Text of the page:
Friday, October 7, 2016

A Breath of Fresh Air: HONY

Bite Sized | by Diana Galban


I was listening to one of my favorite podcasts, The Mash-Up Americans (highly recommended, btw) and Amy Choi said something that made me look up from my  coffee immediately: "Ok so I have a confession... I feel like lately I am just living in shouting caps, I'm just like, WHAT IS GOING ON IN THE WORLD?!" I couldn't agree more. 

Yesterday I wrote about how online hate makes me feel like crying on the inside. This election has a powerful halo which is more like the rim of a mushroom cloud and I feel like every day I wake up with just a tiny hint of fear constantly pinching me in the back. I moved to the United States when I was 12 years old and later became an American, so I am particularly worried about what's going to happen to people like me. Aside from a few snide comments about my Miami accent, I've never been treated particularly different as a member of the Hispanic community, but will that change next year?

So I find myself looking for ways to see the humanity in people, outside of the hateful rhetoric. In early September, Hillary Clinton spoke to Brandon Stanton about an experience that changed her as a young woman: 
I had to learn as a young woman to control my emotions. And that’s a hard path to walk. Because you need to protect yourself, you need to keep steady, but at the same time you don’t want to seem ‘walled off.’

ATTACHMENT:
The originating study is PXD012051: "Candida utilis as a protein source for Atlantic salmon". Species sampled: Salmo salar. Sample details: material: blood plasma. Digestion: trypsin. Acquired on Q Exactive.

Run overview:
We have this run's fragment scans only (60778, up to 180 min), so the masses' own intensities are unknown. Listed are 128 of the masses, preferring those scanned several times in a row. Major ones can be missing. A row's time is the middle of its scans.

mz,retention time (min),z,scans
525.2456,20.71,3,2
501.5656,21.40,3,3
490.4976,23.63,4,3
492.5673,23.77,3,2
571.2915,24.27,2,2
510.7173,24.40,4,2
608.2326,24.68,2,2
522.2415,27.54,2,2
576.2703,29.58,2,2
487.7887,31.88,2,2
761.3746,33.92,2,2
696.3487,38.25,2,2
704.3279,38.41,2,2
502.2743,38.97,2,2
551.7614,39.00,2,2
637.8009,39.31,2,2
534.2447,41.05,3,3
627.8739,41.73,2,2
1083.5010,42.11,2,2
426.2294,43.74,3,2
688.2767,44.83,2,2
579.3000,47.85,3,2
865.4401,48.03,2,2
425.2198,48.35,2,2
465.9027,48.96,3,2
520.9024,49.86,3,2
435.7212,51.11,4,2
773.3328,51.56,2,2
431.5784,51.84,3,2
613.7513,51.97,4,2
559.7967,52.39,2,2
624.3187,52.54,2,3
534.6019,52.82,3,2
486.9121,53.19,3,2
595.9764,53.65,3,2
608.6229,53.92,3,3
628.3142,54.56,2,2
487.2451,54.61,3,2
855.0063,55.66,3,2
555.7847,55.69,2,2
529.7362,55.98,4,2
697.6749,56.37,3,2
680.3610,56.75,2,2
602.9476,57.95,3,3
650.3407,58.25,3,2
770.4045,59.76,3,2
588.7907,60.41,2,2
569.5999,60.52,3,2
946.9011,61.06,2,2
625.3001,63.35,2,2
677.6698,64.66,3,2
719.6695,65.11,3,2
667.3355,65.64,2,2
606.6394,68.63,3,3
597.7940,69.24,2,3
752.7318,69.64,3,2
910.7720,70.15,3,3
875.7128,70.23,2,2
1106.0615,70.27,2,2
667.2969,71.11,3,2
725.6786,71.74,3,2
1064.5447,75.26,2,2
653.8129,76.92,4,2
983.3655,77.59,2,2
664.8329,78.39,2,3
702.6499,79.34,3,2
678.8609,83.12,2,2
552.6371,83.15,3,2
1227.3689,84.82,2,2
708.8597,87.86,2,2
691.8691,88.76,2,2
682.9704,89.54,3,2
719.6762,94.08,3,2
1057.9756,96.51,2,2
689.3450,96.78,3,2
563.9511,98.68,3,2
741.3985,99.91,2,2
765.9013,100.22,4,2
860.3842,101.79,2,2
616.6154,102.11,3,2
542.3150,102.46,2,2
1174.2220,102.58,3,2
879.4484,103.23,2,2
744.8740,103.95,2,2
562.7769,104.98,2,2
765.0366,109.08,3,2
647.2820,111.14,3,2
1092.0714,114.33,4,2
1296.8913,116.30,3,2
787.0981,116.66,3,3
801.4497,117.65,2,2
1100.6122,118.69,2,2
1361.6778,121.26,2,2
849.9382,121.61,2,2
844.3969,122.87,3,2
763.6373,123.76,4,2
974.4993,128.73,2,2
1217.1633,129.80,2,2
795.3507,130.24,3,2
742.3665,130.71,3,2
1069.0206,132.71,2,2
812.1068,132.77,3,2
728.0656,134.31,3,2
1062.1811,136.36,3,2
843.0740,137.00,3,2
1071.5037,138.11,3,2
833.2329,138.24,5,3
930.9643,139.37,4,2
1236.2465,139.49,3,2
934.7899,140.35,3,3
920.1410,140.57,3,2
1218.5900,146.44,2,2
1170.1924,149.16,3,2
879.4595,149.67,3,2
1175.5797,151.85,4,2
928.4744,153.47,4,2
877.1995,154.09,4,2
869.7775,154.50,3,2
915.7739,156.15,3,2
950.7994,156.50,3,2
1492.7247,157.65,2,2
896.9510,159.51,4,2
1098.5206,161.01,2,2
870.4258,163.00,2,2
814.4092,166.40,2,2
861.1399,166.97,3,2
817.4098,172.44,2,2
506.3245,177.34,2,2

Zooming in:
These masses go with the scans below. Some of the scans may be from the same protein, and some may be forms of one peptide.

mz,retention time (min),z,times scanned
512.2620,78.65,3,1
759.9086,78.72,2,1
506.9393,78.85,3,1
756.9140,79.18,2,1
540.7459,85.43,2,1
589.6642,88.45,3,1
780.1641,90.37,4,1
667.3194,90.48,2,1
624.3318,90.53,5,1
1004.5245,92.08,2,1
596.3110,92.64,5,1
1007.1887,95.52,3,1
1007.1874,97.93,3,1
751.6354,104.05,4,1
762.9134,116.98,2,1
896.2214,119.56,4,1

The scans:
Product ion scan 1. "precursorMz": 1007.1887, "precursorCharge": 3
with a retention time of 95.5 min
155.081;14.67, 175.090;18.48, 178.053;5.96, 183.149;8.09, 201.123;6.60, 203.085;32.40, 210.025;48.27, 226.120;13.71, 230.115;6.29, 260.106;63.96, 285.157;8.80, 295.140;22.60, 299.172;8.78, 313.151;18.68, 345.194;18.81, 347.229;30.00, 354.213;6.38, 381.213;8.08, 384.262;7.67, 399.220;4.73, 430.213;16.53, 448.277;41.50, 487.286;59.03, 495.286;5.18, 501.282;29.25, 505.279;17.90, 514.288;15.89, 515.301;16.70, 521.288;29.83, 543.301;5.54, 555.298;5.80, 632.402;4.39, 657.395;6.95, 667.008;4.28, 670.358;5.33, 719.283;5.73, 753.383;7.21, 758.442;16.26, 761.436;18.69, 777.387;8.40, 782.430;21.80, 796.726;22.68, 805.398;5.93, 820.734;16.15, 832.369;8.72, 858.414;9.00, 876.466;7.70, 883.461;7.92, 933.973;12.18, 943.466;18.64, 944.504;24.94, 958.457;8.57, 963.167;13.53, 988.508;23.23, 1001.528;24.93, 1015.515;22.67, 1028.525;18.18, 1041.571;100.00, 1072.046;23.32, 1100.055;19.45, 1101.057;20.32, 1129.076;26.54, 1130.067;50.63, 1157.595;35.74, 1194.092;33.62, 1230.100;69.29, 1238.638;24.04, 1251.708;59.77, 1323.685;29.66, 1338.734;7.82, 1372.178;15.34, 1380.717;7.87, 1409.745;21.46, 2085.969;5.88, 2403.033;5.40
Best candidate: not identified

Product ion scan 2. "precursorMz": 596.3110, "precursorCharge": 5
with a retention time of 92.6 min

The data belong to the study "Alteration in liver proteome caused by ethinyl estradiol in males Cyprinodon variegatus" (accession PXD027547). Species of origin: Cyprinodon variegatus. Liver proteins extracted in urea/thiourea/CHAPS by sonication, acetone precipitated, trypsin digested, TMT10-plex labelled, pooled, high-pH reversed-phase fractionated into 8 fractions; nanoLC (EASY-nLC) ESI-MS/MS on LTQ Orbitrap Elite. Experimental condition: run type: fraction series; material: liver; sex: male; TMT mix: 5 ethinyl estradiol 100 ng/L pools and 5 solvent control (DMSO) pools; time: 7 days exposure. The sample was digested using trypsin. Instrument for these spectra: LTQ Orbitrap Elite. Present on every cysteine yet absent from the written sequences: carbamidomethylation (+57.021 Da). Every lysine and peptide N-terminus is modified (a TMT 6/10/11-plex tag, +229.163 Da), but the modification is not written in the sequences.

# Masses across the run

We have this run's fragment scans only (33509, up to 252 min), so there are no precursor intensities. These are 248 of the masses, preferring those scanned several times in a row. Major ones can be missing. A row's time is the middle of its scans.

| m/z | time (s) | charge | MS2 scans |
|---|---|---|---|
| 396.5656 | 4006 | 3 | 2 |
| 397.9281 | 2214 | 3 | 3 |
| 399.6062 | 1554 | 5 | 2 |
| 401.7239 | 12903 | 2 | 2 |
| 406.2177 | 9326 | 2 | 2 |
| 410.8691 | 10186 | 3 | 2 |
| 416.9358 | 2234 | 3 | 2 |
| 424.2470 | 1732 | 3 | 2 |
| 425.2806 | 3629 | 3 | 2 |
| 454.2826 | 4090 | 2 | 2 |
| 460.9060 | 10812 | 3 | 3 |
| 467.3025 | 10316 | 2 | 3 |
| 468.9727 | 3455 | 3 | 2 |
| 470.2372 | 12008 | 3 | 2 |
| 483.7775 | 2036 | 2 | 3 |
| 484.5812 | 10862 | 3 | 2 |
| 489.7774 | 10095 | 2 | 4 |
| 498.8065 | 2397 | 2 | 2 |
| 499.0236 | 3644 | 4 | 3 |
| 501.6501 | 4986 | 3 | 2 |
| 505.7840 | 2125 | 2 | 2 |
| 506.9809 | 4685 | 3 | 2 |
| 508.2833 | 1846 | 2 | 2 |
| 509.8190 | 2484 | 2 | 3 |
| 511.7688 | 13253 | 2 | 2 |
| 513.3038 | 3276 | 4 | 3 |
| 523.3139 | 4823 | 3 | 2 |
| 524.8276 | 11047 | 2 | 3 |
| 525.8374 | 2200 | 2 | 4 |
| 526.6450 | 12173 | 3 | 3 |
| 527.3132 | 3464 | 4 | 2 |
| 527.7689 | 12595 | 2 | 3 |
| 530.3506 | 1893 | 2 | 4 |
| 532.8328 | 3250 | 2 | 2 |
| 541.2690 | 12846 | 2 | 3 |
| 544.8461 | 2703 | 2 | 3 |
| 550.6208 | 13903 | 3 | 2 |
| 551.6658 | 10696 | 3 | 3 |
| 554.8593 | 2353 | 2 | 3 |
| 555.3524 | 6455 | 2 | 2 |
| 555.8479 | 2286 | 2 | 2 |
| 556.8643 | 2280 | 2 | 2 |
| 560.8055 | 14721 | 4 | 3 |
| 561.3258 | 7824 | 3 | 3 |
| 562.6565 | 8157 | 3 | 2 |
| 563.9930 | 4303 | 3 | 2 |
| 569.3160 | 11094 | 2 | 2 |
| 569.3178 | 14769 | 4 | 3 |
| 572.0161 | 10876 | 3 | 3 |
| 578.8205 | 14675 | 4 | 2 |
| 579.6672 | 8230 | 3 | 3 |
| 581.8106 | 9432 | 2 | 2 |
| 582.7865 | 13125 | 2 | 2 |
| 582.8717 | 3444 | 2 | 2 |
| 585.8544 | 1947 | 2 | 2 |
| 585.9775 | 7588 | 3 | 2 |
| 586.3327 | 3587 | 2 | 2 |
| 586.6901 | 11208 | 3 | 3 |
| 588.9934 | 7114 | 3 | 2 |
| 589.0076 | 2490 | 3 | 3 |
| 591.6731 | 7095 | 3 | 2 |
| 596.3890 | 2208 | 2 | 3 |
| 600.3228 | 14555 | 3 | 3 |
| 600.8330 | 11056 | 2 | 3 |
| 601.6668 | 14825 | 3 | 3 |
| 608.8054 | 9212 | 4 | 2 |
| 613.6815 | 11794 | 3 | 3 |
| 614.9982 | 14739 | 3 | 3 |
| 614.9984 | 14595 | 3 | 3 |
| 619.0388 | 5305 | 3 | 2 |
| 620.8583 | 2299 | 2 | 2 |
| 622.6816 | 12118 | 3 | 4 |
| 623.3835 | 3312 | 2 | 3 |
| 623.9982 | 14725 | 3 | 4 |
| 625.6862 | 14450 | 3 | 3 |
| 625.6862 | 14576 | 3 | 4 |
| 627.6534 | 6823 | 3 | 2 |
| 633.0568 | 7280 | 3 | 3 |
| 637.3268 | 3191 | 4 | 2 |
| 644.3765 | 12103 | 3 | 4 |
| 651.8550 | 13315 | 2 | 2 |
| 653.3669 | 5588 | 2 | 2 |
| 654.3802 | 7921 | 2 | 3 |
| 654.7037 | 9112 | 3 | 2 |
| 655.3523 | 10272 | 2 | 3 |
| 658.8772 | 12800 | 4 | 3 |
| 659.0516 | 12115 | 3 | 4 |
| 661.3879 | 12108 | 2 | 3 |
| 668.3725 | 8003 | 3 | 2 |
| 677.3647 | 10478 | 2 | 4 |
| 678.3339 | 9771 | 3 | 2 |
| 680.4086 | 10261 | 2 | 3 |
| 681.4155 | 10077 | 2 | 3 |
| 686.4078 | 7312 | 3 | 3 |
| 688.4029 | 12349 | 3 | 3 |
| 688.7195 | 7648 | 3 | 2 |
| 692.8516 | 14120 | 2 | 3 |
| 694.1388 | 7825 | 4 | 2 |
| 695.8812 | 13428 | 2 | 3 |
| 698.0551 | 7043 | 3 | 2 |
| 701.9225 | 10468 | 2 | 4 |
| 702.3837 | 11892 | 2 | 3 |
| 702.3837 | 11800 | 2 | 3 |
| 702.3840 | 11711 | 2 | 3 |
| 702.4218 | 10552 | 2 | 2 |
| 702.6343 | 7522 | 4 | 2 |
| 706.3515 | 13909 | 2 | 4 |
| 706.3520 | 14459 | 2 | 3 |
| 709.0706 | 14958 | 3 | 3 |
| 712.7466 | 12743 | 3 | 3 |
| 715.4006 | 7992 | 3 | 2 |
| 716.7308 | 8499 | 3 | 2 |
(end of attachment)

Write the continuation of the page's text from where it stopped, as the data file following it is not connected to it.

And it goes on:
I think a lot of women could relate to this feeling, and the topic of "emotions" and particularly "lady emotions" and whether or not they prevent you from making proactive and difficult decisions in your life are at the forefront of our current times. But this is the beauty of Brandon's work with Humans of New York, making you nod "me too" as you read people's stories. 

What started as a photography project morphed into an encyclopedia of human stories that make you experience all of the feels. There is nothing more unifying than being confided an inside look into a person's life. I constantly find myself thinking back to moments where I had a conversation with someone unexpected about their fears in life or was shown a side of them I didn't know before and how it instantly changed our connection from that moment on. HONY has this magic quality that makes you feel less alone and fills you with empathy for people you don't know. 

And I think we can all use a little bit more empathy and kindness in our lives. 

PS: Humans of New York has now expanded into other countries and there are different series you can look through, from "Inmate Stories" to the stories of refugees from all over Europe.  

{ Image via Humans of New York }